The Kremlin released a statement saying that the leaders had met and struck an agreement on Syria, but the White House did not confirm the information for most of the day. Then, in a question-and-answer session with reporters later, Mr. Trump said he had had two or three brief conversations with Mr. Putin, mostly about Syria.

The talks were described in a joint statement by United States and Russia that reaffirmed previous commitments to defeat the Islamic State and to untangle conflicts between their forces on the Syrian battlefield.

It said that Mr. Trump believed he had had “a good meeting” with Mr. Putin on common efforts that, once in place, would “save thousands of lives.”

Mr. Trump’s description of the exchange about election meddling was striking because it suggested that he concurred with Mr. Putin’s oft-stated contention that the issue was a contrived story that had been allowed to become an irritant between the United States and Russia, to the detriment of both countries.

“This is really an artificial barrier that’s put in front of us for solving problems with Russia,” Mr. Trump said of Mr. Putin. “He says that very strongly; he really seems to be insulted by it, and he says he didn’t do it.”

Mr. Trump’s reaction recalled the first face-to-face talk between the two presidents, on the sideline of the Group of 20 summit meeting in July in Hamburg, Germany, during which Mr. Trump broached the subject of Russia’s election meddling but threatened no consequences.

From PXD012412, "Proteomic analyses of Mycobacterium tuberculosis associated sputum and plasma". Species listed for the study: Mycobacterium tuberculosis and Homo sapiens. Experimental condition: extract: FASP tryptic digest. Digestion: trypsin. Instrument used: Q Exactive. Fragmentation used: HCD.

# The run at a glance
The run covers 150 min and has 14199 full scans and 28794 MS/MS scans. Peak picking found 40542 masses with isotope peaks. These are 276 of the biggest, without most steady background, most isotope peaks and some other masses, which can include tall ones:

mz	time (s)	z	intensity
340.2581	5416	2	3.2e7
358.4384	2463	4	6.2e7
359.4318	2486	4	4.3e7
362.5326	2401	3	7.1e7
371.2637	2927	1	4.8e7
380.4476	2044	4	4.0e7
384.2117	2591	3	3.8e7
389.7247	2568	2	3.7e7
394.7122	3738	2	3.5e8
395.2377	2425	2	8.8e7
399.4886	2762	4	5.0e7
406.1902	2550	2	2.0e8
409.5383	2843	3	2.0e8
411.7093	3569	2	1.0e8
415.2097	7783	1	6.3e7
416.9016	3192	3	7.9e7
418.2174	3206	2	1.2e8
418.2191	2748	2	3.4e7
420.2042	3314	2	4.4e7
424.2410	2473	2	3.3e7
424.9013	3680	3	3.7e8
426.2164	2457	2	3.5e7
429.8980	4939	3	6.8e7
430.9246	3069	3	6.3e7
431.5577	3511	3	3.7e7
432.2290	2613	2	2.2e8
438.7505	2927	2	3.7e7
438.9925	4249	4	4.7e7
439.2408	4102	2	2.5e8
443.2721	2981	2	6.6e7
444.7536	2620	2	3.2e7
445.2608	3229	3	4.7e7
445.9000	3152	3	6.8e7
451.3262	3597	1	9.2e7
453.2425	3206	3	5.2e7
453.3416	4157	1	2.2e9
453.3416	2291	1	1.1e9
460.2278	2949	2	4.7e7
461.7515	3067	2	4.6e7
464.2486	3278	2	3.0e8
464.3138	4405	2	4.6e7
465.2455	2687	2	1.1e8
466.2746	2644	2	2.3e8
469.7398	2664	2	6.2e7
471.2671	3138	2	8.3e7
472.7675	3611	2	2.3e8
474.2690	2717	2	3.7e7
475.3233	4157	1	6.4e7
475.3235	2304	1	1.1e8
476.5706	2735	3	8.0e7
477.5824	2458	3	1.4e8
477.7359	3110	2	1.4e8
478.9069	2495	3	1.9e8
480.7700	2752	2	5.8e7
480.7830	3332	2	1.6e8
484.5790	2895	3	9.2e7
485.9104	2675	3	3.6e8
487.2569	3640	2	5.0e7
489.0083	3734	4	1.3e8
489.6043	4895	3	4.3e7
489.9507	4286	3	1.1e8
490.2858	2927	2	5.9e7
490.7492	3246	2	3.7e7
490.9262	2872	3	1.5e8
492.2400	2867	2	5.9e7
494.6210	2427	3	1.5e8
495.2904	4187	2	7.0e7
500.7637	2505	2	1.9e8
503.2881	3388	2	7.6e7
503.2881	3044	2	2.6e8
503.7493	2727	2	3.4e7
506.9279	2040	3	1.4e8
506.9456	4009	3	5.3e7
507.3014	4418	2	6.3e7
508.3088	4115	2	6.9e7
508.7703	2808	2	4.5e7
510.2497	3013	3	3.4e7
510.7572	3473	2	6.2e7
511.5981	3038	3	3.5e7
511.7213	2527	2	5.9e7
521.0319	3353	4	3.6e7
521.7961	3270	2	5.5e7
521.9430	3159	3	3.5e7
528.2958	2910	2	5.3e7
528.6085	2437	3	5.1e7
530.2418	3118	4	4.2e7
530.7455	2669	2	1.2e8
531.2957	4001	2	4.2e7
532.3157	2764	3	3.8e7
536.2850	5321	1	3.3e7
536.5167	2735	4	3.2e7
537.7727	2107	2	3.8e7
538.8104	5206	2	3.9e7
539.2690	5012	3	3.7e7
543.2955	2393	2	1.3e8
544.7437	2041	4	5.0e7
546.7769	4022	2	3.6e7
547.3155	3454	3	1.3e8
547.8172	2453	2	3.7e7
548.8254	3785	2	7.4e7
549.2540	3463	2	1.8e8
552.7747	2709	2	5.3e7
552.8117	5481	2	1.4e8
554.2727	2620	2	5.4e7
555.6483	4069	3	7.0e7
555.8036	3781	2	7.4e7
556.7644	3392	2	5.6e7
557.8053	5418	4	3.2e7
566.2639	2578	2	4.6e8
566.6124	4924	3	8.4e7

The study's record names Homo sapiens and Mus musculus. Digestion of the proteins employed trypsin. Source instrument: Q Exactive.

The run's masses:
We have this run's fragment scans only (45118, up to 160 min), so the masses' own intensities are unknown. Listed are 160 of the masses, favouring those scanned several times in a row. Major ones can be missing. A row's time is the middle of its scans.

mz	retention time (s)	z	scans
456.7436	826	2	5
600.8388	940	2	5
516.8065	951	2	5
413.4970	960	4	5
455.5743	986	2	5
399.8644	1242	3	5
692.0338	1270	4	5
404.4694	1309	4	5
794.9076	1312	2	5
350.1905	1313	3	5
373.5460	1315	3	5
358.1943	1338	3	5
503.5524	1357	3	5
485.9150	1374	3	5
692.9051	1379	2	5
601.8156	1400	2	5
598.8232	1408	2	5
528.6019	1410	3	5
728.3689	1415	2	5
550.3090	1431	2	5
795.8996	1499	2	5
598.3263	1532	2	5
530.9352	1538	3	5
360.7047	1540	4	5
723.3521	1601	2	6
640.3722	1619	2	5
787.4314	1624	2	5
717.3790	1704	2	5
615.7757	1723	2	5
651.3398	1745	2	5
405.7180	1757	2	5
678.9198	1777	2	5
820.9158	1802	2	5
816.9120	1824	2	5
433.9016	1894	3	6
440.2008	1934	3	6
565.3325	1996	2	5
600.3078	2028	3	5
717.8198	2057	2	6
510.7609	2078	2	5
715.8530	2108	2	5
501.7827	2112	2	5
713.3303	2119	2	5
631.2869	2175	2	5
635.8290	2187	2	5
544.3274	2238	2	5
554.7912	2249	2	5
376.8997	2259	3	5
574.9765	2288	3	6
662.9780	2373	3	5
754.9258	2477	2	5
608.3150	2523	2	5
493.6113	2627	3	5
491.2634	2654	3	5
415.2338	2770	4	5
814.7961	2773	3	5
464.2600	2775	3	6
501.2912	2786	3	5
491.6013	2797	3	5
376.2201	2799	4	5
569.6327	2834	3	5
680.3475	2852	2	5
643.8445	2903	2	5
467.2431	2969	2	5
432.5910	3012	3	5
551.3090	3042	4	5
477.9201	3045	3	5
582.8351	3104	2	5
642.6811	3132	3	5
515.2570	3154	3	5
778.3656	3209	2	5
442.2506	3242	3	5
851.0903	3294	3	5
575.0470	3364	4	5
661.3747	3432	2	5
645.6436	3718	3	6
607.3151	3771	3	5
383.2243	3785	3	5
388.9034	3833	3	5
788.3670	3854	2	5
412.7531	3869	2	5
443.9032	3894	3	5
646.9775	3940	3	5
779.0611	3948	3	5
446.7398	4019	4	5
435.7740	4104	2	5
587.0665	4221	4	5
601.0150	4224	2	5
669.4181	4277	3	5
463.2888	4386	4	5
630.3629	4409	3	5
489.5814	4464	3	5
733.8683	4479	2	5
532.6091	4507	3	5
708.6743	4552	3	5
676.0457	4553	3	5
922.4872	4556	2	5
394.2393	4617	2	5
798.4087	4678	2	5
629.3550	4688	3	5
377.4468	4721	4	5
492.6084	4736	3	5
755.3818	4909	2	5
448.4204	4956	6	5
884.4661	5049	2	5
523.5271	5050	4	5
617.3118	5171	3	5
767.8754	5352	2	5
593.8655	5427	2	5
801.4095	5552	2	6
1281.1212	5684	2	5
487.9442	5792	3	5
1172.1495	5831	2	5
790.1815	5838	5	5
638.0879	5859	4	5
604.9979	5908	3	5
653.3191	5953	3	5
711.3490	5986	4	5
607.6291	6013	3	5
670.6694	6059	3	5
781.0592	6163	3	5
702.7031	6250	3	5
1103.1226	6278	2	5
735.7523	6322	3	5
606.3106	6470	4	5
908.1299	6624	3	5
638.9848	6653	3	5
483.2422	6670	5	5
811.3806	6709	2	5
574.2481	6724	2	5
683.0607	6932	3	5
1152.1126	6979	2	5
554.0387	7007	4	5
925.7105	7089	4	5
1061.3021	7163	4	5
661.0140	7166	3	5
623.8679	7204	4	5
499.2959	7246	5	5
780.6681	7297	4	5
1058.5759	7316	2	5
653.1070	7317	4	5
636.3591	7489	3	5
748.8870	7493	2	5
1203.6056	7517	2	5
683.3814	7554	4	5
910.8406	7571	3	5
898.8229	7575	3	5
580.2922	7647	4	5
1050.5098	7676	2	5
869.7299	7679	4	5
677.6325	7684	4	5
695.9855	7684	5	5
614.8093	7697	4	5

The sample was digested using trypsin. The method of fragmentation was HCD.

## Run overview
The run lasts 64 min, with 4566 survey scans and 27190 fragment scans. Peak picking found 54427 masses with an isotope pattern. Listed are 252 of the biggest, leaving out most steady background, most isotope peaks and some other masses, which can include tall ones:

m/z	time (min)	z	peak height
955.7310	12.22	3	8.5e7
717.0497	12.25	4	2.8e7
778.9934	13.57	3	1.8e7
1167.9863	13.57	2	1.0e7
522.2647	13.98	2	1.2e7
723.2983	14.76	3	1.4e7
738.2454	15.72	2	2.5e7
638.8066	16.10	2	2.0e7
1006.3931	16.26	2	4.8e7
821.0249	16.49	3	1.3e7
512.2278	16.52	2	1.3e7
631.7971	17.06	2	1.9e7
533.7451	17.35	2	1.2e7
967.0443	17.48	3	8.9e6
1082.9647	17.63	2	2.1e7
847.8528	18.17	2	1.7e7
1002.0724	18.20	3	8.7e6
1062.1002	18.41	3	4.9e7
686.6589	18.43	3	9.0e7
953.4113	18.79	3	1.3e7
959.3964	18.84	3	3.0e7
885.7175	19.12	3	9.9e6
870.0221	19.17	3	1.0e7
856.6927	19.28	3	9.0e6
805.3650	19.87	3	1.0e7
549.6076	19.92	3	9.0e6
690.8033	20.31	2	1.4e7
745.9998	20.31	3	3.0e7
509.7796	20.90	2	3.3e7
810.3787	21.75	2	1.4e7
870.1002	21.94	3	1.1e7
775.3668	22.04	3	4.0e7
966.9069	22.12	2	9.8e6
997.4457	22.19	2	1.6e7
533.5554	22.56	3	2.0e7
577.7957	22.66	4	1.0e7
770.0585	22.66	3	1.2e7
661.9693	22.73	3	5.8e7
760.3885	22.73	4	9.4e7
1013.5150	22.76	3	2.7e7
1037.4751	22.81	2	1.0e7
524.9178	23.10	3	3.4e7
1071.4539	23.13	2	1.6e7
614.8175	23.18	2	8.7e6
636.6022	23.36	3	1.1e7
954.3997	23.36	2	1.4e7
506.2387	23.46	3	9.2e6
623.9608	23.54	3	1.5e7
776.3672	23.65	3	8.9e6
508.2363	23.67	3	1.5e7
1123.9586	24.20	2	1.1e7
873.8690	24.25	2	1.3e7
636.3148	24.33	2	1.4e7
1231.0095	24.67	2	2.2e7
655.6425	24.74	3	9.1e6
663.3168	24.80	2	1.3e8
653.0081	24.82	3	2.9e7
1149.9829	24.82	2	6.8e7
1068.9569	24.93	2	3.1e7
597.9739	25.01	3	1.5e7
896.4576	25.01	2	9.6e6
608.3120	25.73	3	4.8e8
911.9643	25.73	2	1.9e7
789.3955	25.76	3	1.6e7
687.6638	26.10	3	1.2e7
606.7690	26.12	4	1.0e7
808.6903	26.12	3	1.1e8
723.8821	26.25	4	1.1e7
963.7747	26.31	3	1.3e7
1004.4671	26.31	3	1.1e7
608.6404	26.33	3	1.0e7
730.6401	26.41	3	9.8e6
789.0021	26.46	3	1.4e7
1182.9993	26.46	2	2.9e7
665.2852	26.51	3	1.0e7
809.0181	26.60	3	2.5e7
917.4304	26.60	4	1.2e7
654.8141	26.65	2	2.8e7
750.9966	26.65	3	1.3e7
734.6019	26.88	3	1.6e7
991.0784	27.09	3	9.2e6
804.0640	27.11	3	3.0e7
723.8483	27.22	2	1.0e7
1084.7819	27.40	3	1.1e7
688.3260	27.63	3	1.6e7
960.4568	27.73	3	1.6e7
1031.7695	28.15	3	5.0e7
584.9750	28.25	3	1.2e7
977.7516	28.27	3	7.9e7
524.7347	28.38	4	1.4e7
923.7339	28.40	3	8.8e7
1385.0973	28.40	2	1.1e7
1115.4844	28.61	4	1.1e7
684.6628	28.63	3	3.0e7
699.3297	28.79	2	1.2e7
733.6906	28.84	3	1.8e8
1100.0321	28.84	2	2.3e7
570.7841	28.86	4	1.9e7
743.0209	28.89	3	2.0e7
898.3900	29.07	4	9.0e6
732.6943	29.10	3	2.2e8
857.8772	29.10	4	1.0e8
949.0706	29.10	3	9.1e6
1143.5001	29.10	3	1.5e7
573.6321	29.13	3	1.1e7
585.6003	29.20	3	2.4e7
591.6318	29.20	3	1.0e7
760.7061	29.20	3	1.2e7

When Mr. Putin denied it, American officials said at the time, Mr. Trump said the two countries must agree to disagree on the issue and move on to other topics where they could work together.

Russian officials provided an alternative account, asserting at the time that Mr. Trump had accepted Mr. Putin’s denial of the election interference and even said that some in the United States were “exaggerating” Moscow’s role without proof.

That seemed to have been Mr. Trump’s message on Saturday, when he repeatedly blamed Democrats for allegedly harming his efforts to improve relations with Russia by pushing false charges.